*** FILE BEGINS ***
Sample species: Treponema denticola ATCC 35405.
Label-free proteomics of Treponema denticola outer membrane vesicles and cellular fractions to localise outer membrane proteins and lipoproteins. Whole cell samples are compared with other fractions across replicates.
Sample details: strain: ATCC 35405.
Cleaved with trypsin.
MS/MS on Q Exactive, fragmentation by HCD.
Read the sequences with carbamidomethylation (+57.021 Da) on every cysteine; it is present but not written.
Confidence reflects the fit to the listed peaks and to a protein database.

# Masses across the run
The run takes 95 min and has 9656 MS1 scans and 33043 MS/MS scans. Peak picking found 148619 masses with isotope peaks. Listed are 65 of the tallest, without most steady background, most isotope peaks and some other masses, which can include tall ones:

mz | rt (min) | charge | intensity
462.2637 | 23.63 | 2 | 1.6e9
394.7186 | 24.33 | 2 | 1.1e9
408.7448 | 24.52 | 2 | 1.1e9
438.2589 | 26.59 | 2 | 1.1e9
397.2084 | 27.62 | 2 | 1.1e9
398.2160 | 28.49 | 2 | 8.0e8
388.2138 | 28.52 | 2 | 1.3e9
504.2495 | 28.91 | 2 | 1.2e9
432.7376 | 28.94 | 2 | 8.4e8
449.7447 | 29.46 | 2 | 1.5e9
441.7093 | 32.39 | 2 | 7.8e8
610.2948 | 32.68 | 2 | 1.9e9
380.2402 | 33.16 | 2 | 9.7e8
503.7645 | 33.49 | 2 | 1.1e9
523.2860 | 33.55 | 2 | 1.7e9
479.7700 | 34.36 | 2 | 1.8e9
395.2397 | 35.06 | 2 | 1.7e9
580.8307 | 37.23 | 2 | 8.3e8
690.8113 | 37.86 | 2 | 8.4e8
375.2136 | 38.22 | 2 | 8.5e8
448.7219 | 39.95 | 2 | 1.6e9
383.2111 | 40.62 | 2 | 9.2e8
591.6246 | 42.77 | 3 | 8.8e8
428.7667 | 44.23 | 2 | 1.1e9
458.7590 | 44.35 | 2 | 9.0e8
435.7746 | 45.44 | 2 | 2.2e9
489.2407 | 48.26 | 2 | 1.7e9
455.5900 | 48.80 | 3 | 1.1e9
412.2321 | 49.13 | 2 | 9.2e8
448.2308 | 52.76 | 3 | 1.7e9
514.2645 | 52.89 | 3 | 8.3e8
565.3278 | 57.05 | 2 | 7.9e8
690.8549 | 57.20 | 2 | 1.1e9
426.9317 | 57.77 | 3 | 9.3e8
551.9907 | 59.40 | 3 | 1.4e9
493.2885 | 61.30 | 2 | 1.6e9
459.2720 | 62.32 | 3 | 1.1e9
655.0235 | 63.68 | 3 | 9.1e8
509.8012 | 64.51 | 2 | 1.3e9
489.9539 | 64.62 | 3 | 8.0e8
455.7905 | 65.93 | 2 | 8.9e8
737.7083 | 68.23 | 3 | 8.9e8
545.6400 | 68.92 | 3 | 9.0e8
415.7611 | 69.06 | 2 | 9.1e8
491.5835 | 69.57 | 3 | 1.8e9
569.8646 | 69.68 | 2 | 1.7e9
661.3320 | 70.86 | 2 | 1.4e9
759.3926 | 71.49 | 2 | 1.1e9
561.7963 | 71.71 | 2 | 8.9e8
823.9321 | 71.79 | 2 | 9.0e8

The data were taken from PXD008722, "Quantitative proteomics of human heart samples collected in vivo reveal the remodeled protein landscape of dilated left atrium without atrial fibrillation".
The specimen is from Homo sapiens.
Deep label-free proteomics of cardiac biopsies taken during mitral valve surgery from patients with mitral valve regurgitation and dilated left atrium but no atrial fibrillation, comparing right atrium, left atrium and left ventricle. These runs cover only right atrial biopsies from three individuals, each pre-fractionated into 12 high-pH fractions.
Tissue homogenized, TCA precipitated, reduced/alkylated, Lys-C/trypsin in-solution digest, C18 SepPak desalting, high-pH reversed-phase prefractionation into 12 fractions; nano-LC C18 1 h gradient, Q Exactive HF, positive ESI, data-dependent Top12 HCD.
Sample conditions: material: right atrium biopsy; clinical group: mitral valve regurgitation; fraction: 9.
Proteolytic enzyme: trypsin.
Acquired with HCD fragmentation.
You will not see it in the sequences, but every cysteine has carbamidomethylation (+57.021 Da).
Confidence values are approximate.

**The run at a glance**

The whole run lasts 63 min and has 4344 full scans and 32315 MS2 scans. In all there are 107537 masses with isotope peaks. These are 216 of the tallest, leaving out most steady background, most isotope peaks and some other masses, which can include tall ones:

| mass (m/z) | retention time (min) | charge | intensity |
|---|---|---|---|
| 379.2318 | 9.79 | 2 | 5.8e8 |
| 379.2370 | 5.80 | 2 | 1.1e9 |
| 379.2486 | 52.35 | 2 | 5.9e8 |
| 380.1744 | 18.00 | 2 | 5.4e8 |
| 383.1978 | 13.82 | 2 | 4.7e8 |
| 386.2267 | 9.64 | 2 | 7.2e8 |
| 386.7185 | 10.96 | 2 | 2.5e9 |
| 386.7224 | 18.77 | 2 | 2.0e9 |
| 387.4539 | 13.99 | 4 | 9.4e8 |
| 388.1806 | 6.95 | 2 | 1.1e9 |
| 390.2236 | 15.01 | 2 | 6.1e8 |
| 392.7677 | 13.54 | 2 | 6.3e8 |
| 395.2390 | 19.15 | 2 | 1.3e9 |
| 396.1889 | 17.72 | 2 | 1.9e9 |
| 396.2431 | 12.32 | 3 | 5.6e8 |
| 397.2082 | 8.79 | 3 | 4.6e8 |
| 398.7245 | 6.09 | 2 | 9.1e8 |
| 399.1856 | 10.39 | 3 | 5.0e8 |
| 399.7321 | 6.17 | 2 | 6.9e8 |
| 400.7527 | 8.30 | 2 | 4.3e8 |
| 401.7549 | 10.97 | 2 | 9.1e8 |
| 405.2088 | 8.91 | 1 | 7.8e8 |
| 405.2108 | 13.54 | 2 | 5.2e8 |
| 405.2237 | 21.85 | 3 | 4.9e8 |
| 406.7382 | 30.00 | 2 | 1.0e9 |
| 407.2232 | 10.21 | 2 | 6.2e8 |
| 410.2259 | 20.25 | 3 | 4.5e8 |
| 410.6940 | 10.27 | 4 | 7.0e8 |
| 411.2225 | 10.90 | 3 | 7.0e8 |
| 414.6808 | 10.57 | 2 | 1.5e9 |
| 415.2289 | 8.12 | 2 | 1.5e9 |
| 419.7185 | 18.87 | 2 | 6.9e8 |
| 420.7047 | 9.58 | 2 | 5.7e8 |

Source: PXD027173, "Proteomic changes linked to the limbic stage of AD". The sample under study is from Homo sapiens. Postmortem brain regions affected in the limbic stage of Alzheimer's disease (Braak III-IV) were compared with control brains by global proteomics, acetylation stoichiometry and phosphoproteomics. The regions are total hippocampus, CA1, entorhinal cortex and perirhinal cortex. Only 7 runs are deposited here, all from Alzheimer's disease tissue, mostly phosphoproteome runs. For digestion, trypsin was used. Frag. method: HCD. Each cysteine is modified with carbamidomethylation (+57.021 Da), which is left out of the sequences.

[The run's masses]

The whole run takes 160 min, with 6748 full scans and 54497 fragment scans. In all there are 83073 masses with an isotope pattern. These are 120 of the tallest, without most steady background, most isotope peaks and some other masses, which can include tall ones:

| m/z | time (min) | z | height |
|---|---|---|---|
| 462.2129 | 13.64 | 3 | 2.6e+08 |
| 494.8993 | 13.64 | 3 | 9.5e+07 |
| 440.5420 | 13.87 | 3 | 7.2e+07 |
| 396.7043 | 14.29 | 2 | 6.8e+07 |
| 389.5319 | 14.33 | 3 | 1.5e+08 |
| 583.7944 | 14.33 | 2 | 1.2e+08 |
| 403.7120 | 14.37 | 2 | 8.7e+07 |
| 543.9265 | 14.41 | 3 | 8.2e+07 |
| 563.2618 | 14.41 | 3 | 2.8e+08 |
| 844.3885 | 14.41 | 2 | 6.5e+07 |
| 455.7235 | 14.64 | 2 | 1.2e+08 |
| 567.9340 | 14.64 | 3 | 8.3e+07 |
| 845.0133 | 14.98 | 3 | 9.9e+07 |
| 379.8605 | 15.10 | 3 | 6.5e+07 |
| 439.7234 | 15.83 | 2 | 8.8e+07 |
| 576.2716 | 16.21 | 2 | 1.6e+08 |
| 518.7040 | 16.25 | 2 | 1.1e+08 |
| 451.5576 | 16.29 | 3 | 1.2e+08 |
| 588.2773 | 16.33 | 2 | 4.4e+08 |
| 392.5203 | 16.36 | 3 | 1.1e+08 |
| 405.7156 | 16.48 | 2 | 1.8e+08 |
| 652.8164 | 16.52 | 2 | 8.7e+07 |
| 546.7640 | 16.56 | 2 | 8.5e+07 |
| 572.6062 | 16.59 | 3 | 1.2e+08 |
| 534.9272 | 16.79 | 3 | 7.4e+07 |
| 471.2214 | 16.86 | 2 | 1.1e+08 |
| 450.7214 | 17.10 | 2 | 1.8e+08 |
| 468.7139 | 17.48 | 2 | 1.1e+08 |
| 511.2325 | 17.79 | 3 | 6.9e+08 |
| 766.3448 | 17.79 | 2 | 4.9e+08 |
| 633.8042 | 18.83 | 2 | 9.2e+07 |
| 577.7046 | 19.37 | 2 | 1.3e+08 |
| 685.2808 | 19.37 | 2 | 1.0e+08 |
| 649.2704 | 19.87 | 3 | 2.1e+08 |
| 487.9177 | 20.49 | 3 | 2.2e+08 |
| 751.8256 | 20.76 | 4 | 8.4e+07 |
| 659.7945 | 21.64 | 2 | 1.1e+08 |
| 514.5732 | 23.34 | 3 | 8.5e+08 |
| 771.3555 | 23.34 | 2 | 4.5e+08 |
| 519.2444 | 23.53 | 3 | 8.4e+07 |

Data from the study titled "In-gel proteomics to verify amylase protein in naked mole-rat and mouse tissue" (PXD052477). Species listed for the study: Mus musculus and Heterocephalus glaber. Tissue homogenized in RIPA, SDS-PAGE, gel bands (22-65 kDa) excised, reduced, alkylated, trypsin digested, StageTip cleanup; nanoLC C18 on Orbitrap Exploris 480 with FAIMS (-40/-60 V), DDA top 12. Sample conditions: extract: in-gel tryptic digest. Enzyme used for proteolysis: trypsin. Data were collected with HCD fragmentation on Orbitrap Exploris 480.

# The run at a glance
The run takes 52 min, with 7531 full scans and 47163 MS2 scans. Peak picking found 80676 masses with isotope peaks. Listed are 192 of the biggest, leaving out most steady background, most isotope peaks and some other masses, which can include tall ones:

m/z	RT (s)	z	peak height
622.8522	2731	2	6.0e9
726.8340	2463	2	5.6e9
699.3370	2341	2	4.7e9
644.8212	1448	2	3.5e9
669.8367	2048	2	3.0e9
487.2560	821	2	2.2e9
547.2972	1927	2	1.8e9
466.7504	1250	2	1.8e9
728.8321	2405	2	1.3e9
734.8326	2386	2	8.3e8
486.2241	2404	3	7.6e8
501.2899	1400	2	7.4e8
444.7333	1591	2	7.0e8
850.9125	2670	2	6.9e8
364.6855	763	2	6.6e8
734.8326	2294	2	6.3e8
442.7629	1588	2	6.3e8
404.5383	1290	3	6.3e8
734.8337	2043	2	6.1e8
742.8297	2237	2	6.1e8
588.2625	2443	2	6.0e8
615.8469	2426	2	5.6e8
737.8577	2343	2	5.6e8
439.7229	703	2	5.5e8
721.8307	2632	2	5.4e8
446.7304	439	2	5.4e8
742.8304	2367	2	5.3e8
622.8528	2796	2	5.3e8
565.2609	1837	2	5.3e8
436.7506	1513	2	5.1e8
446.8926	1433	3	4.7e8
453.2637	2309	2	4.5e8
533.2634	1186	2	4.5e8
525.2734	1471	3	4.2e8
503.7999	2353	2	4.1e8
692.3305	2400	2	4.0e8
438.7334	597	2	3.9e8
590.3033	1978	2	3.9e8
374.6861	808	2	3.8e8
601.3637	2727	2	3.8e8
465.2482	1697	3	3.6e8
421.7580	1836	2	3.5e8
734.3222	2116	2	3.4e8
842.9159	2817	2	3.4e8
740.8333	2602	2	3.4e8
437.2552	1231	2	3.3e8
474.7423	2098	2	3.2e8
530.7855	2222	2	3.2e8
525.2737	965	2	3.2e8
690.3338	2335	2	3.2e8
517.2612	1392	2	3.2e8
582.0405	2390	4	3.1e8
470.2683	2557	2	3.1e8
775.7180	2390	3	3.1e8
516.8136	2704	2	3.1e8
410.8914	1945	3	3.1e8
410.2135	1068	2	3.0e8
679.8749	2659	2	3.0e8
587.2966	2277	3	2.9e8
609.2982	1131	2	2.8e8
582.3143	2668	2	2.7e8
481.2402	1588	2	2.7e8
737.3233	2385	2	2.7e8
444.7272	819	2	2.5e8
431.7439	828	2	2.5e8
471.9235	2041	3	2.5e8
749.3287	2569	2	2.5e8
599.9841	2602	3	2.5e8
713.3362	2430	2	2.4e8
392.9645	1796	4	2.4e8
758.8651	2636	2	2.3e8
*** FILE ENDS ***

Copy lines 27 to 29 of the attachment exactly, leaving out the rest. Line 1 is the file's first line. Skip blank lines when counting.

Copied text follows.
395.2397 | 35.06 | 2 | 1.7e9
580.8307 | 37.23 | 2 | 8.3e8
690.8113 | 37.86 | 2 | 8.4e8